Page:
Because a typical player of the previous generation of MMORPGs was totally hardcore compared to today's typical player. MMOs back there were niche games, and this concept works only with niche gamers who like stuff like that. No chance this would work with the typical MMO player today.

But I can understand that. For many people, gaming is a form of entertainment, and not the most important one. It competes for free time with other forms like reading books or playing tennis. What do I lose when I read a book? When I lose a tennis match, do I lose my tennis shoe? Losing our stuff in entertainment is not really common. (Okay you can waste your time reading a bad book or break your tennis racket.)

Thanks goodness for market economy, a place for different types of games.
 
I suspect that such a game could work in an MMO, but that it would end up being a niche game at best. Too many players are used to the current MMO environment to change their habits, in spite of their complaints. The reason why I say this is that despite the complaints about WoW, when a new expac drops people come back when Papa Blizz whistles. If people were really tired of the WoW-go-round, they'd stay away. But they don't.

I suppose that's why I raise an eyebrow at the complainers that I see online, because they never truly vote with their money.

 
Different games, different gameplay, different audiences. A roguelike MMORPG is an interesting idea, but it would have to be diluted, i.e. failing a dungeon would mean zero progress rather than perma-death. You can't really go the whole roguelike ironman route in a team game. And even in roguelikes, everyone hates serious level drain almost worse than death.

I think that the recent resurgence in roguelikes is another symptom (or cause) of a more mature gaming attitude to losing. But I suspect MMORPGs will be the last genre to be affected by it.
 
You provided the answer yourself - the raider crowd demanded that reputations be nerfed to make it easier to gear for raids. For true humor read the epic EU forum thread where people where screaming that BC was the best expansion because you had to clear all those gates. As with most things, people like the idea of time-consuming, grindy content but not the actual implementation.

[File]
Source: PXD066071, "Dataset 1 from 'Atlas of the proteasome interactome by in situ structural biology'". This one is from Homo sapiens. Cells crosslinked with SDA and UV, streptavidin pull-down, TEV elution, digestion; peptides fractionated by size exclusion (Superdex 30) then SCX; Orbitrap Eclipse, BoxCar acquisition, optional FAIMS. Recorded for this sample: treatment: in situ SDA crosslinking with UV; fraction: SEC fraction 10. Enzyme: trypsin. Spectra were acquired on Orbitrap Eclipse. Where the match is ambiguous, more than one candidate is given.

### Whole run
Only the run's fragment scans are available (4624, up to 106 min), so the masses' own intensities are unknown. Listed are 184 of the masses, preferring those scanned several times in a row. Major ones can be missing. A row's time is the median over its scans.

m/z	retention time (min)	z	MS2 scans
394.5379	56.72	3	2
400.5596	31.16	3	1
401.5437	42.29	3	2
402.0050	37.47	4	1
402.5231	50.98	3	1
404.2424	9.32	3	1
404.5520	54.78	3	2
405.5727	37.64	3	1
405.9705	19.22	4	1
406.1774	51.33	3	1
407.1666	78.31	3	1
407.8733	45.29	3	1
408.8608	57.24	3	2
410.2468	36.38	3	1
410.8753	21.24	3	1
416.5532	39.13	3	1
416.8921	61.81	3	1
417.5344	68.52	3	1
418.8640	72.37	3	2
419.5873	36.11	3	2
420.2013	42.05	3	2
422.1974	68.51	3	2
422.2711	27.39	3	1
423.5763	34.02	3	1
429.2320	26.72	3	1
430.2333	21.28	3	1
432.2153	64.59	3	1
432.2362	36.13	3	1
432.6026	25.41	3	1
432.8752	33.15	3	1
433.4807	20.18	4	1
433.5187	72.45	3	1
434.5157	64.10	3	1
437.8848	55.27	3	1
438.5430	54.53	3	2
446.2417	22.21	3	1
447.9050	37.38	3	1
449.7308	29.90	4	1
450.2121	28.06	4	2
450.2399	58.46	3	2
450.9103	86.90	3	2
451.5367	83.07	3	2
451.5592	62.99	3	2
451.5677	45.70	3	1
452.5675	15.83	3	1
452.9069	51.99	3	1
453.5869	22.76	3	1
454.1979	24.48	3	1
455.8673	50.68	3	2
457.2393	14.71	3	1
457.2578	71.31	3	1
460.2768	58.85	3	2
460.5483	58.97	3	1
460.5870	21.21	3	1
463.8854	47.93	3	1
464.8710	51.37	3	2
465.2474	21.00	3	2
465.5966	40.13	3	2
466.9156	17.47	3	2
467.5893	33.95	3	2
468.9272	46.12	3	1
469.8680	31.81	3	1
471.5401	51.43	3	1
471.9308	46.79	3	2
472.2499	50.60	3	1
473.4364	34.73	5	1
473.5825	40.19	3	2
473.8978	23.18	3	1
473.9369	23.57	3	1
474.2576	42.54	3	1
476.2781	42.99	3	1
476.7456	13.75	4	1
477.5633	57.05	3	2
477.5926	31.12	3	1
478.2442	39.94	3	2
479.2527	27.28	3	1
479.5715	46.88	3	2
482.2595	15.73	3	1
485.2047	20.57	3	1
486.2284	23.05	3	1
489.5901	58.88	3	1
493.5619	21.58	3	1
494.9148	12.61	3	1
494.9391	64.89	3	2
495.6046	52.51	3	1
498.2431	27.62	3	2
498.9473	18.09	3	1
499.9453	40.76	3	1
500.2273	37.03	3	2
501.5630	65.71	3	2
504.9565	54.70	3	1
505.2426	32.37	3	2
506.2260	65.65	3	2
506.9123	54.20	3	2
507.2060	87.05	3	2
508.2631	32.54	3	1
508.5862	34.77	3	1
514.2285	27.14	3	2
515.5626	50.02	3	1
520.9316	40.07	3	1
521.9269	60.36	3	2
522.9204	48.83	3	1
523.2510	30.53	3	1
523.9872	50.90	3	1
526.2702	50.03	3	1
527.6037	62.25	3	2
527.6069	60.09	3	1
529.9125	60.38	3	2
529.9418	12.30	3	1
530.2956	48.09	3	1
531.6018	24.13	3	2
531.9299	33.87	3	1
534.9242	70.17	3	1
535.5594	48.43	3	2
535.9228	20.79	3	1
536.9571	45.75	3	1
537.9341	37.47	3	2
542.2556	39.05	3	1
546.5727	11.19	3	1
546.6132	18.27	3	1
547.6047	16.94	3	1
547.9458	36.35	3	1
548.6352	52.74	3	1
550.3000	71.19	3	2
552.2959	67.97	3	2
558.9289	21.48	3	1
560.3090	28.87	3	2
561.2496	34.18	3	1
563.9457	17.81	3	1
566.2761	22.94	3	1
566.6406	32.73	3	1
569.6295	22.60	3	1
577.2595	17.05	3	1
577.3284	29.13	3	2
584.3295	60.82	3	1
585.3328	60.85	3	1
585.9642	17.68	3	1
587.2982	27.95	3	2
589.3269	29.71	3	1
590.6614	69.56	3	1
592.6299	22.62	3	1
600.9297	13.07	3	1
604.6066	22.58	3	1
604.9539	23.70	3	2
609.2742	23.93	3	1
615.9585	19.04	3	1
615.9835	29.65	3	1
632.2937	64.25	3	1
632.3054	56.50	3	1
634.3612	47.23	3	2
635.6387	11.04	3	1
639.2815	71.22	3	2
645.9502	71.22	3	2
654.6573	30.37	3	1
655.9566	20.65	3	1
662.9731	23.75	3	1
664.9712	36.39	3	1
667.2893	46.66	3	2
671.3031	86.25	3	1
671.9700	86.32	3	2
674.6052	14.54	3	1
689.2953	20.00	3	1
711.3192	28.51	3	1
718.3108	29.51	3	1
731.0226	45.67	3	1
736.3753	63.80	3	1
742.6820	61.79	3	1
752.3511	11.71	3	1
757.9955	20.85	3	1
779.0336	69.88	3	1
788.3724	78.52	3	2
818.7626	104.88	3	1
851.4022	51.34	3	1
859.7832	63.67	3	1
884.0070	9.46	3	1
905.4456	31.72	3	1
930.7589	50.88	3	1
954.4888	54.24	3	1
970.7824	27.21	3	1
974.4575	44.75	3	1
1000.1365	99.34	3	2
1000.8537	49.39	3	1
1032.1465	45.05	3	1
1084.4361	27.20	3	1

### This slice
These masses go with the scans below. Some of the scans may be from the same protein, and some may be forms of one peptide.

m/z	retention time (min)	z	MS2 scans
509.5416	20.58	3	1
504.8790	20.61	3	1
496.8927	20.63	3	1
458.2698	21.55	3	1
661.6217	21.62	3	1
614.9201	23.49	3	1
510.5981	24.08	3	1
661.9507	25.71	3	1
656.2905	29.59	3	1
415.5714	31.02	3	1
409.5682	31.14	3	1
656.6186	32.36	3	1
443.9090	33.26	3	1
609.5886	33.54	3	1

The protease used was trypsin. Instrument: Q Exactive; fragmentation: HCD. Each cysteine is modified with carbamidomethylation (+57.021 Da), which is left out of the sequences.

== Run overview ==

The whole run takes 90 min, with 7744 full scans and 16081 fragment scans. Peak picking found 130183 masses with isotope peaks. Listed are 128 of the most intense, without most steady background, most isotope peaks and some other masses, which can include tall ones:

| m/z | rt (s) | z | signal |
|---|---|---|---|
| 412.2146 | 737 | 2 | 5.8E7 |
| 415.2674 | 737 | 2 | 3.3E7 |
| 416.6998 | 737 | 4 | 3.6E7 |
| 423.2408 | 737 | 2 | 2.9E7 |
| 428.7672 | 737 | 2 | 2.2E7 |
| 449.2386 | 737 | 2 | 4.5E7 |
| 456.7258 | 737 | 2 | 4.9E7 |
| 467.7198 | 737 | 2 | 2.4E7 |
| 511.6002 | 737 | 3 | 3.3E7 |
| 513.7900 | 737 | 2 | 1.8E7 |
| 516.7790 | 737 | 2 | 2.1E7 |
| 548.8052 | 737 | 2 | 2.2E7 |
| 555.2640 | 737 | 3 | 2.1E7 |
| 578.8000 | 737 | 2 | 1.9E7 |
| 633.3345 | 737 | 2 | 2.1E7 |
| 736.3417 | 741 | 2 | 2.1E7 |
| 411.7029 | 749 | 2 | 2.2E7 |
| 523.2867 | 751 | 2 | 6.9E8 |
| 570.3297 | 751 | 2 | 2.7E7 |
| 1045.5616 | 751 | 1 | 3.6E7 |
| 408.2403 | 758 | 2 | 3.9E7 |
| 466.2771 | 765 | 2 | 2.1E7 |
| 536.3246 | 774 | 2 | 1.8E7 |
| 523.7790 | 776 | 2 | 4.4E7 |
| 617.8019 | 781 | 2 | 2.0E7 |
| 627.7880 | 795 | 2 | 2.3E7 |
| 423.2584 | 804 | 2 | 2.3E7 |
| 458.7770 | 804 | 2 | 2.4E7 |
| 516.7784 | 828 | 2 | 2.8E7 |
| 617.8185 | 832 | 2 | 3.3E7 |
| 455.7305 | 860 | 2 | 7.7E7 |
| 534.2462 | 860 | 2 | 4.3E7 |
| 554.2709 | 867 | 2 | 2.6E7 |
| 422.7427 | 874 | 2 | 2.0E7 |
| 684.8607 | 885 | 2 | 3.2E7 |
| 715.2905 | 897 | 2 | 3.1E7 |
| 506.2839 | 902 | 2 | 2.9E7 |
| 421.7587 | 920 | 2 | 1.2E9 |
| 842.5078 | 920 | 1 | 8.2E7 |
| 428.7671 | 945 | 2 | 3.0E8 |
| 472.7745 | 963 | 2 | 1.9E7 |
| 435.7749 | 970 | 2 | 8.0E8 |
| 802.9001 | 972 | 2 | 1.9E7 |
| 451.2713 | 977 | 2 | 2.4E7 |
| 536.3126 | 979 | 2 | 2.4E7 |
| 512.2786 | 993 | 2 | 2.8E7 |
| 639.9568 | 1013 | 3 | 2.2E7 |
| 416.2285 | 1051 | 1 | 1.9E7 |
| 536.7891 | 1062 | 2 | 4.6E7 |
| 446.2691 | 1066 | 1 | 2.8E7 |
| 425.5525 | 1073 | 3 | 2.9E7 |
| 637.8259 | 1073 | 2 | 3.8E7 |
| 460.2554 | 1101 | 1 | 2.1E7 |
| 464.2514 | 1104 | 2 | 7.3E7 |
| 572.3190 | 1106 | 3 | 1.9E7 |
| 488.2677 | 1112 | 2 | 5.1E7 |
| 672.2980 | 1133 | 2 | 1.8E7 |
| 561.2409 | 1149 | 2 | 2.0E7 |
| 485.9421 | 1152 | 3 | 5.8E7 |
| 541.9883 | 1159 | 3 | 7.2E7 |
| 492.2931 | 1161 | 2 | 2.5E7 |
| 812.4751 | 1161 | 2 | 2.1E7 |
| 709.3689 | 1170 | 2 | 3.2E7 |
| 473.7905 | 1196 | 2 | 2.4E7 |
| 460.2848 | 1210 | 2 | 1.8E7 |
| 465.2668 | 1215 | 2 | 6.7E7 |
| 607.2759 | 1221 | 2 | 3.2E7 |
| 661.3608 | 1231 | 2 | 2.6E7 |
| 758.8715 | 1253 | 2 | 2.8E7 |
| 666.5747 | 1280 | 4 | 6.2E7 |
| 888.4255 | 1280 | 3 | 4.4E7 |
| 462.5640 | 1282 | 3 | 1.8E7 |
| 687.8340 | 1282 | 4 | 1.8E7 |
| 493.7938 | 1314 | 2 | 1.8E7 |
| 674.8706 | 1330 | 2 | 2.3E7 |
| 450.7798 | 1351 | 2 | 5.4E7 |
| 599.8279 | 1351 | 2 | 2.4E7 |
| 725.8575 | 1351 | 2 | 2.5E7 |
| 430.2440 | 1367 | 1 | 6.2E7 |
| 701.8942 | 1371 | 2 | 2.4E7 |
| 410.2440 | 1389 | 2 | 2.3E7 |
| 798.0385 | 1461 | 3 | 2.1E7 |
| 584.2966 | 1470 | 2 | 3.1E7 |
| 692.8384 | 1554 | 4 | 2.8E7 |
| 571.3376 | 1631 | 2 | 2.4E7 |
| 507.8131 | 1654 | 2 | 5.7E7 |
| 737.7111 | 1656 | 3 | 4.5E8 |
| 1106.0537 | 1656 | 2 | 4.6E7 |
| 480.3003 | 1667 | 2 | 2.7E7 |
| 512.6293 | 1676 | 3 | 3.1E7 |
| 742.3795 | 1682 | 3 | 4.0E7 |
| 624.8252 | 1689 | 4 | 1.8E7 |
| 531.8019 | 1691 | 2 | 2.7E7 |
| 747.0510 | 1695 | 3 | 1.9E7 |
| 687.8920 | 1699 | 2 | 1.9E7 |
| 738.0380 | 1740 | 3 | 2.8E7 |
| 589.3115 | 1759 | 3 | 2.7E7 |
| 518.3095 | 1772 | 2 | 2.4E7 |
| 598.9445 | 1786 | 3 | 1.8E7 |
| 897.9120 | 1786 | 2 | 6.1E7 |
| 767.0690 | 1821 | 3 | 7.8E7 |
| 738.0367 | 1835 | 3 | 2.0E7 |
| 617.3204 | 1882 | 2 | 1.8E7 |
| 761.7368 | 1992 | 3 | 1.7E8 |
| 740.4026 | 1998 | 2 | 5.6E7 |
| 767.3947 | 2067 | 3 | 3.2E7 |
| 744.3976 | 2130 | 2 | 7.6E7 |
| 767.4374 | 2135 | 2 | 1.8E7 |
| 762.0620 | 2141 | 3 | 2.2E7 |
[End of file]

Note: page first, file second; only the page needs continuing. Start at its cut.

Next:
The major problem is designing a system where "losing" does not end being identical to "rerun the same content once more". If you hate running heroics for the n-th time, will you really like re-leveling your character for then n-th time?

And game designers seem to have a problem finding a solution to "long-term" content: in WoW they clearly said that they were using dailies to prolong the endgame because they could not come up with a better idea. Permadeath, item or level loss on failure, they also work in the same way: force people to rerun the same content. So you could say that they will not be coming to MMOs because they are already there in another form.
 
Vanguard thought people would like that too. That's overly simplifying the games issues but very few people moved to that. To put it another way, I remember the situation that you cited directly back in my EQ days where I lost a level and couldn't wear a shiny new weapon I'd just gotten. I was so frustrated I stopped playing for a week. MMO's are a game. A game should be relaxing, sure there should be some challenge but I don't think I (or gamers in general)should have a love/hate relationship with my game. However, I also think there's room (even in the MMO genre) for all kinds of games that address different desires. Heck vanguard is still going, Darkfall, eve, right on down to WoW and GW2 with they're very player accessible content.
 
but most of such games also contain PvP (eg. upcoming Darkfall: Unholy Wars) and conflict is what Tobold despises and avoids

I don't think it is the conflict or the losing which is despised. I do think it has more to do with a sense of fairness. Unfortunately sandbox PvP is almost exclusively unfair, with a prepared attacker preying on a weaker and unprepared victim.

You can see that demand for fairness also when people discuss PvE games like XCOM. They are okay if they feel they made a bad move and died from it. They start screaming if they die to a bug.
 
Losing can as you say be many things. Quests could have long cooldowns, and if you failed it by some criteria, you'd have to turn your attention elsewhere. Dying could mean being locked out of an entire zone for a period of time. Consequences, without providing the sense that you're actually moving backwards.